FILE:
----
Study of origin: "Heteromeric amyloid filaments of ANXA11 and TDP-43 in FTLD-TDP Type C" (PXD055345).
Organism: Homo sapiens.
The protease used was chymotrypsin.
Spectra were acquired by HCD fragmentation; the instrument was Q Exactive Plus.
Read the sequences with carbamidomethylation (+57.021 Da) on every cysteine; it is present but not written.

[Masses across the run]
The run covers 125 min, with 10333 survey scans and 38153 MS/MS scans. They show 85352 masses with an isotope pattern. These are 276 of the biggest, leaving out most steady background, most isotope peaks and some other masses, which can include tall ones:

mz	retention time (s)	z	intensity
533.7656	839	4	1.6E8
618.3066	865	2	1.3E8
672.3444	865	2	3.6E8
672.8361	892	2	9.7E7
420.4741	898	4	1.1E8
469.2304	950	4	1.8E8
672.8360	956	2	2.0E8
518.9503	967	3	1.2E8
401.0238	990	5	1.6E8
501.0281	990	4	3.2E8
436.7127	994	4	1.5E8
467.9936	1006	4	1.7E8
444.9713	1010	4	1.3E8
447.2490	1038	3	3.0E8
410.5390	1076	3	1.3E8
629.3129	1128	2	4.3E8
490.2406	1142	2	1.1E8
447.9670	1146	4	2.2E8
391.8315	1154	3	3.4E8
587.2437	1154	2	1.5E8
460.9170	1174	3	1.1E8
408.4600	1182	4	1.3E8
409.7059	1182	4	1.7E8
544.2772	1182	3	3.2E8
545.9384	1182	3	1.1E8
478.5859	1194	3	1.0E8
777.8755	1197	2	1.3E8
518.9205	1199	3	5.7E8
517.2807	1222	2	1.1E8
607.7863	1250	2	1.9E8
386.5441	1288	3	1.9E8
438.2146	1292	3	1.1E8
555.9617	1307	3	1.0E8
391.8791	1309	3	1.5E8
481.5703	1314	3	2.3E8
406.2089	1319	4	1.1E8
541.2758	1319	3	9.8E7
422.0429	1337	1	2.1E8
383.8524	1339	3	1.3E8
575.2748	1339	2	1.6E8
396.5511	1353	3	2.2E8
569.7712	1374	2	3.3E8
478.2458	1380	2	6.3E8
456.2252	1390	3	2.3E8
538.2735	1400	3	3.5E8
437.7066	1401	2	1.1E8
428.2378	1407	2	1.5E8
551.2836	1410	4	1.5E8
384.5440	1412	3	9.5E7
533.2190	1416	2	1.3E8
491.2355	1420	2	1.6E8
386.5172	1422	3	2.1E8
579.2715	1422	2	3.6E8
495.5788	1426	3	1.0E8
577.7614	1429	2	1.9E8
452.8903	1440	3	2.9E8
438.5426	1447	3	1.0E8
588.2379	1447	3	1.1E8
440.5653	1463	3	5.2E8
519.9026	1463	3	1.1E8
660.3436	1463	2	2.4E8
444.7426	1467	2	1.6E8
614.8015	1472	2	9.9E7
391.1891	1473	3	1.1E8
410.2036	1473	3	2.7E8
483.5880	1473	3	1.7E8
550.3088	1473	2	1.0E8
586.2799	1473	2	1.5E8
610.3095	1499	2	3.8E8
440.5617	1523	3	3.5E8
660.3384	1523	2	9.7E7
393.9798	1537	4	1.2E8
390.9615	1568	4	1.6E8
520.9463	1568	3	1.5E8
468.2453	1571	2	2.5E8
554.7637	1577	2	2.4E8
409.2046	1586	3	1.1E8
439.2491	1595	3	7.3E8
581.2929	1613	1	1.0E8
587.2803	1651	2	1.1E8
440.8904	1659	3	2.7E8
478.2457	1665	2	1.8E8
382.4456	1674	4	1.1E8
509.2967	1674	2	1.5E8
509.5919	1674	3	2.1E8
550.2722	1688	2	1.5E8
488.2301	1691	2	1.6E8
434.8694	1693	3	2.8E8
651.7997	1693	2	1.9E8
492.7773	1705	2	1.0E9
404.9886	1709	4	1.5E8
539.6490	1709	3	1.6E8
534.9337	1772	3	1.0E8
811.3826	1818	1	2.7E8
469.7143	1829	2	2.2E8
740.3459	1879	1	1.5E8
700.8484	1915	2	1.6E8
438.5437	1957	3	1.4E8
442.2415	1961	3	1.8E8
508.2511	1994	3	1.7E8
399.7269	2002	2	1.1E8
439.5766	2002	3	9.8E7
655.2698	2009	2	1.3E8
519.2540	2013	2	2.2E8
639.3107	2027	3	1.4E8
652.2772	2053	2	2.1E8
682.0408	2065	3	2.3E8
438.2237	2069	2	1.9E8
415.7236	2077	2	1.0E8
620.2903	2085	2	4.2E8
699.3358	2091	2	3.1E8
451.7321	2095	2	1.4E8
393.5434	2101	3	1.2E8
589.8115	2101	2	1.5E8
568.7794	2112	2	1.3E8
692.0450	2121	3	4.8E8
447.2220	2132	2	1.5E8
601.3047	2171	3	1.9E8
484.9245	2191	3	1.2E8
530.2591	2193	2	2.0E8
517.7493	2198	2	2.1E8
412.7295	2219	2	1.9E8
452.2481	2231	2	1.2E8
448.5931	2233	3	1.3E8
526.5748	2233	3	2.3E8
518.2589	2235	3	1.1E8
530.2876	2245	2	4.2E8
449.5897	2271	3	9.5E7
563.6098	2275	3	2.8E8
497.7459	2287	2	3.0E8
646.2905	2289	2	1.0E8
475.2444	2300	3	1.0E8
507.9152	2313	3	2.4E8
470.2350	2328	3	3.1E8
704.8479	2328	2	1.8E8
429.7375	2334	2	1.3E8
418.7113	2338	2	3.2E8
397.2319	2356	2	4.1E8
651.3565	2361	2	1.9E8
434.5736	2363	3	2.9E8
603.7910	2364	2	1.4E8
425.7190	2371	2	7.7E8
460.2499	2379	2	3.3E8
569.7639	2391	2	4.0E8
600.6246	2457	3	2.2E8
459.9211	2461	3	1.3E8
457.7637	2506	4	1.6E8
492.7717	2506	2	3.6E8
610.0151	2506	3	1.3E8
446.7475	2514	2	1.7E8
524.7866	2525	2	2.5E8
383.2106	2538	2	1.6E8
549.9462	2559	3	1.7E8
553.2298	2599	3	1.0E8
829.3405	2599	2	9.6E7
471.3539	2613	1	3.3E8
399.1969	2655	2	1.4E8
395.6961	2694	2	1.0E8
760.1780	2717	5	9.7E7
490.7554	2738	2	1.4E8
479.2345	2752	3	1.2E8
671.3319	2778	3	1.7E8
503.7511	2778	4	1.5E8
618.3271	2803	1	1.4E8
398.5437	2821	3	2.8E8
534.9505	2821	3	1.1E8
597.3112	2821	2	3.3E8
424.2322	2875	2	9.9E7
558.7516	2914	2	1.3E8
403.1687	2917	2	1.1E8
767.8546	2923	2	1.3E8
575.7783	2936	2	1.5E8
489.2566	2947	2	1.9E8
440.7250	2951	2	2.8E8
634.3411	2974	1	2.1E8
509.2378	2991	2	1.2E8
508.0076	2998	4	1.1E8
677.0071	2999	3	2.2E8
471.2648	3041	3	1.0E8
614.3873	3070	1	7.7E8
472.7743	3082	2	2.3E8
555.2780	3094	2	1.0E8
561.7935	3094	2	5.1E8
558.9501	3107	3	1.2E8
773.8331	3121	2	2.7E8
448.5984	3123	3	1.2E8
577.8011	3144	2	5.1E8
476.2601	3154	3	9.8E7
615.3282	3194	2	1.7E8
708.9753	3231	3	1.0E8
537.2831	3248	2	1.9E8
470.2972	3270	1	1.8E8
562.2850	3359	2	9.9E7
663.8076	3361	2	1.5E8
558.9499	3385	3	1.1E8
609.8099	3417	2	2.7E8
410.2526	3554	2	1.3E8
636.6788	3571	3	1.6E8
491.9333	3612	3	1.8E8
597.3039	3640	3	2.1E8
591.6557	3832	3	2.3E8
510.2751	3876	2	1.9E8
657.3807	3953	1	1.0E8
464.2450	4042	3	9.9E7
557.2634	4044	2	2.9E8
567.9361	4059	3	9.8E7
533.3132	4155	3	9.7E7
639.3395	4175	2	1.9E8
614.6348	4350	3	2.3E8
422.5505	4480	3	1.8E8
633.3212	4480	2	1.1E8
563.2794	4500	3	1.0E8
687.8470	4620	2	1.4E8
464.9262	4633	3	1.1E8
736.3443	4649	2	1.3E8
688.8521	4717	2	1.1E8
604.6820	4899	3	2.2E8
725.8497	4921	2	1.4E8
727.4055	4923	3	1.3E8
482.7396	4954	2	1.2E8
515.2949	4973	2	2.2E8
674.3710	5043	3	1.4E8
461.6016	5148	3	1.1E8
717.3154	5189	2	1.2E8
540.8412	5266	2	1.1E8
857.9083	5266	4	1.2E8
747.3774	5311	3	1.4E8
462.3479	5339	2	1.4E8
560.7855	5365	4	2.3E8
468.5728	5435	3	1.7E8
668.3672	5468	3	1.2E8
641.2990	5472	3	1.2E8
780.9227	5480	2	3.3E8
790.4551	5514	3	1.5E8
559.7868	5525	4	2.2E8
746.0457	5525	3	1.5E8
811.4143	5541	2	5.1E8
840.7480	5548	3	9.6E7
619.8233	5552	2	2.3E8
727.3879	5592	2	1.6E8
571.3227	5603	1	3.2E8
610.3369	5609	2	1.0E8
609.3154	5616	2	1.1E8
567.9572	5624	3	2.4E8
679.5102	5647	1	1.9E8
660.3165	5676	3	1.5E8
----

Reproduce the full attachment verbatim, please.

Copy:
Study of origin: "Heteromeric amyloid filaments of ANXA11 and TDP-43 in FTLD-TDP Type C" (PXD055345).
Organism: Homo sapiens.
The protease used was chymotrypsin.
Spectra were acquired by HCD fragmentation; the instrument was Q Exactive Plus.
Read the sequences with carbamidomethylation (+57.021 Da) on every cysteine; it is present but not written.

[Masses across the run]
The run covers 125 min, with 10333 survey scans and 38153 MS/MS scans. They show 85352 masses with an isotope pattern. These are 276 of the biggest, leaving out most steady background, most isotope peaks and some other masses, which can include tall ones:

mz	retention time (s)	z	intensity
533.7656	839	4	1.6E8
618.3066	865	2	1.3E8
672.3444	865	2	3.6E8
672.8361	892	2	9.7E7
420.4741	898	4	1.1E8
469.2304	950	4	1.8E8
672.8360	956	2	2.0E8
518.9503	967	3	1.2E8
401.0238	990	5	1.6E8
501.0281	990	4	3.2E8
436.7127	994	4	1.5E8
467.9936	1006	4	1.7E8
444.9713	1010	4	1.3E8
447.2490	1038	3	3.0E8
410.5390	1076	3	1.3E8
629.3129	1128	2	4.3E8
490.2406	1142	2	1.1E8
447.9670	1146	4	2.2E8
391.8315	1154	3	3.4E8
587.2437	1154	2	1.5E8
460.9170	1174	3	1.1E8
408.4600	1182	4	1.3E8
409.7059	1182	4	1.7E8
544.2772	1182	3	3.2E8
545.9384	1182	3	1.1E8
478.5859	1194	3	1.0E8
777.8755	1197	2	1.3E8
518.9205	1199	3	5.7E8
517.2807	1222	2	1.1E8
607.7863	1250	2	1.9E8
386.5441	1288	3	1.9E8
438.2146	1292	3	1.1E8
555.9617	1307	3	1.0E8
391.8791	1309	3	1.5E8
481.5703	1314	3	2.3E8
406.2089	1319	4	1.1E8
541.2758	1319	3	9.8E7
422.0429	1337	1	2.1E8
383.8524	1339	3	1.3E8
575.2748	1339	2	1.6E8
396.5511	1353	3	2.2E8
569.7712	1374	2	3.3E8
478.2458	1380	2	6.3E8
456.2252	1390	3	2.3E8
538.2735	1400	3	3.5E8
437.7066	1401	2	1.1E8
428.2378	1407	2	1.5E8
551.2836	1410	4	1.5E8
384.5440	1412	3	9.5E7
533.2190	1416	2	1.3E8
491.2355	1420	2	1.6E8
386.5172	1422	3	2.1E8
579.2715	1422	2	3.6E8
495.5788	1426	3	1.0E8
577.7614	1429	2	1.9E8
452.8903	1440	3	2.9E8
438.5426	1447	3	1.0E8
588.2379	1447	3	1.1E8
440.5653	1463	3	5.2E8
519.9026	1463	3	1.1E8
660.3436	1463	2	2.4E8
444.7426	1467	2	1.6E8
614.8015	1472	2	9.9E7
391.1891	1473	3	1.1E8
410.2036	1473	3	2.7E8
483.5880	1473	3	1.7E8
550.3088	1473	2	1.0E8
586.2799	1473	2	1.5E8
610.3095	1499	2	3.8E8
440.5617	1523	3	3.5E8
660.3384	1523	2	9.7E7
393.9798	1537	4	1.2E8
390.9615	1568	4	1.6E8
520.9463	1568	3	1.5E8
468.2453	1571	2	2.5E8
554.7637	1577	2	2.4E8
409.2046	1586	3	1.1E8
439.2491	1595	3	7.3E8
581.2929	1613	1	1.0E8
587.2803	1651	2	1.1E8
440.8904	1659	3	2.7E8
478.2457	1665	2	1.8E8
382.4456	1674	4	1.1E8
509.2967	1674	2	1.5E8
509.5919	1674	3	2.1E8
550.2722	1688	2	1.5E8
488.2301	1691	2	1.6E8
434.8694	1693	3	2.8E8
651.7997	1693	2	1.9E8
492.7773	1705	2	1.0E9
404.9886	1709	4	1.5E8
539.6490	1709	3	1.6E8
534.9337	1772	3	1.0E8
811.3826	1818	1	2.7E8
469.7143	1829	2	2.2E8
740.3459	1879	1	1.5E8
700.8484	1915	2	1.6E8
438.5437	1957	3	1.4E8
442.2415	1961	3	1.8E8
508.2511	1994	3	1.7E8
399.7269	2002	2	1.1E8
439.5766	2002	3	9.8E7
655.2698	2009	2	1.3E8
519.2540	2013	2	2.2E8
639.3107	2027	3	1.4E8
652.2772	2053	2	2.1E8
682.0408	2065	3	2.3E8
438.2237	2069	2	1.9E8
415.7236	2077	2	1.0E8
620.2903	2085	2	4.2E8
699.3358	2091	2	3.1E8
451.7321	2095	2	1.4E8
393.5434	2101	3	1.2E8
589.8115	2101	2	1.5E8
568.7794	2112	2	1.3E8
692.0450	2121	3	4.8E8
447.2220	2132	2	1.5E8
601.3047	2171	3	1.9E8
484.9245	2191	3	1.2E8
530.2591	2193	2	2.0E8
517.7493	2198	2	2.1E8
412.7295	2219	2	1.9E8
452.2481	2231	2	1.2E8
448.5931	2233	3	1.3E8
526.5748	2233	3	2.3E8
518.2589	2235	3	1.1E8
530.2876	2245	2	4.2E8
449.5897	2271	3	9.5E7
563.6098	2275	3	2.8E8
497.7459	2287	2	3.0E8
646.2905	2289	2	1.0E8
475.2444	2300	3	1.0E8
507.9152	2313	3	2.4E8
470.2350	2328	3	3.1E8
704.8479	2328	2	1.8E8
429.7375	2334	2	1.3E8
418.7113	2338	2	3.2E8
397.2319	2356	2	4.1E8
651.3565	2361	2	1.9E8
434.5736	2363	3	2.9E8
603.7910	2364	2	1.4E8
425.7190	2371	2	7.7E8
460.2499	2379	2	3.3E8
569.7639	2391	2	4.0E8
600.6246	2457	3	2.2E8
459.9211	2461	3	1.3E8
457.7637	2506	4	1.6E8
492.7717	2506	2	3.6E8
610.0151	2506	3	1.3E8
446.7475	2514	2	1.7E8
524.7866	2525	2	2.5E8
383.2106	2538	2	1.6E8
549.9462	2559	3	1.7E8
553.2298	2599	3	1.0E8
829.3405	2599	2	9.6E7
471.3539	2613	1	3.3E8
399.1969	2655	2	1.4E8
395.6961	2694	2	1.0E8
760.1780	2717	5	9.7E7
490.7554	2738	2	1.4E8
479.2345	2752	3	1.2E8
671.3319	2778	3	1.7E8
503.7511	2778	4	1.5E8
618.3271	2803	1	1.4E8
398.5437	2821	3	2.8E8
534.9505	2821	3	1.1E8
597.3112	2821	2	3.3E8
424.2322	2875	2	9.9E7
558.7516	2914	2	1.3E8
403.1687	2917	2	1.1E8
767.8546	2923	2	1.3E8
575.7783	2936	2	1.5E8
489.2566	2947	2	1.9E8
440.7250	2951	2	2.8E8
634.3411	2974	1	2.1E8
509.2378	2991	2	1.2E8
508.0076	2998	4	1.1E8
677.0071	2999	3	2.2E8
471.2648	3041	3	1.0E8
614.3873	3070	1	7.7E8
472.7743	3082	2	2.3E8
555.2780	3094	2	1.0E8
561.7935	3094	2	5.1E8
558.9501	3107	3	1.2E8
773.8331	3121	2	2.7E8
448.5984	3123	3	1.2E8
577.8011	3144	2	5.1E8
476.2601	3154	3	9.8E7
615.3282	3194	2	1.7E8
708.9753	3231	3	1.0E8
537.2831	3248	2	1.9E8
470.2972	3270	1	1.8E8
562.2850	3359	2	9.9E7
663.8076	3361	2	1.5E8
558.9499	3385	3	1.1E8
609.8099	3417	2	2.7E8
410.2526	3554	2	1.3E8
636.6788	3571	3	1.6E8
491.9333	3612	3	1.8E8
597.3039	3640	3	2.1E8
591.6557	3832	3	2.3E8
510.2751	3876	2	1.9E8
657.3807	3953	1	1.0E8
464.2450	4042	3	9.9E7
557.2634	4044	2	2.9E8
567.9361	4059	3	9.8E7
533.3132	4155	3	9.7E7
639.3395	4175	2	1.9E8
614.6348	4350	3	2.3E8
422.5505	4480	3	1.8E8
633.3212	4480	2	1.1E8
563.2794	4500	3	1.0E8
687.8470	4620	2	1.4E8
464.9262	4633	3	1.1E8
736.3443	4649	2	1.3E8
688.8521	4717	2	1.1E8
604.6820	4899	3	2.2E8
725.8497	4921	2	1.4E8
727.4055	4923	3	1.3E8
482.7396	4954	2	1.2E8
515.2949	4973	2	2.2E8
674.3710	5043	3	1.4E8
461.6016	5148	3	1.1E8
717.3154	5189	2	1.2E8
540.8412	5266	2	1.1E8
857.9083	5266	4	1.2E8
747.3774	5311	3	1.4E8
462.3479	5339	2	1.4E8
560.7855	5365	4	2.3E8
468.5728	5435	3	1.7E8
668.3672	5468	3	1.2E8
641.2990	5472	3	1.2E8
780.9227	5480	2	3.3E8
790.4551	5514	3	1.5E8
559.7868	5525	4	2.2E8
746.0457	5525	3	1.5E8
811.4143	5541	2	5.1E8
840.7480	5548	3	9.6E7
619.8233	5552	2	2.3E8
727.3879	5592	2	1.6E8
571.3227	5603	1	3.2E8
610.3369	5609	2	1.0E8
609.3154	5616	2	1.1E8
567.9572	5624	3	2.4E8
679.5102	5647	1	1.9E8
660.3165	5676	3	1.5E8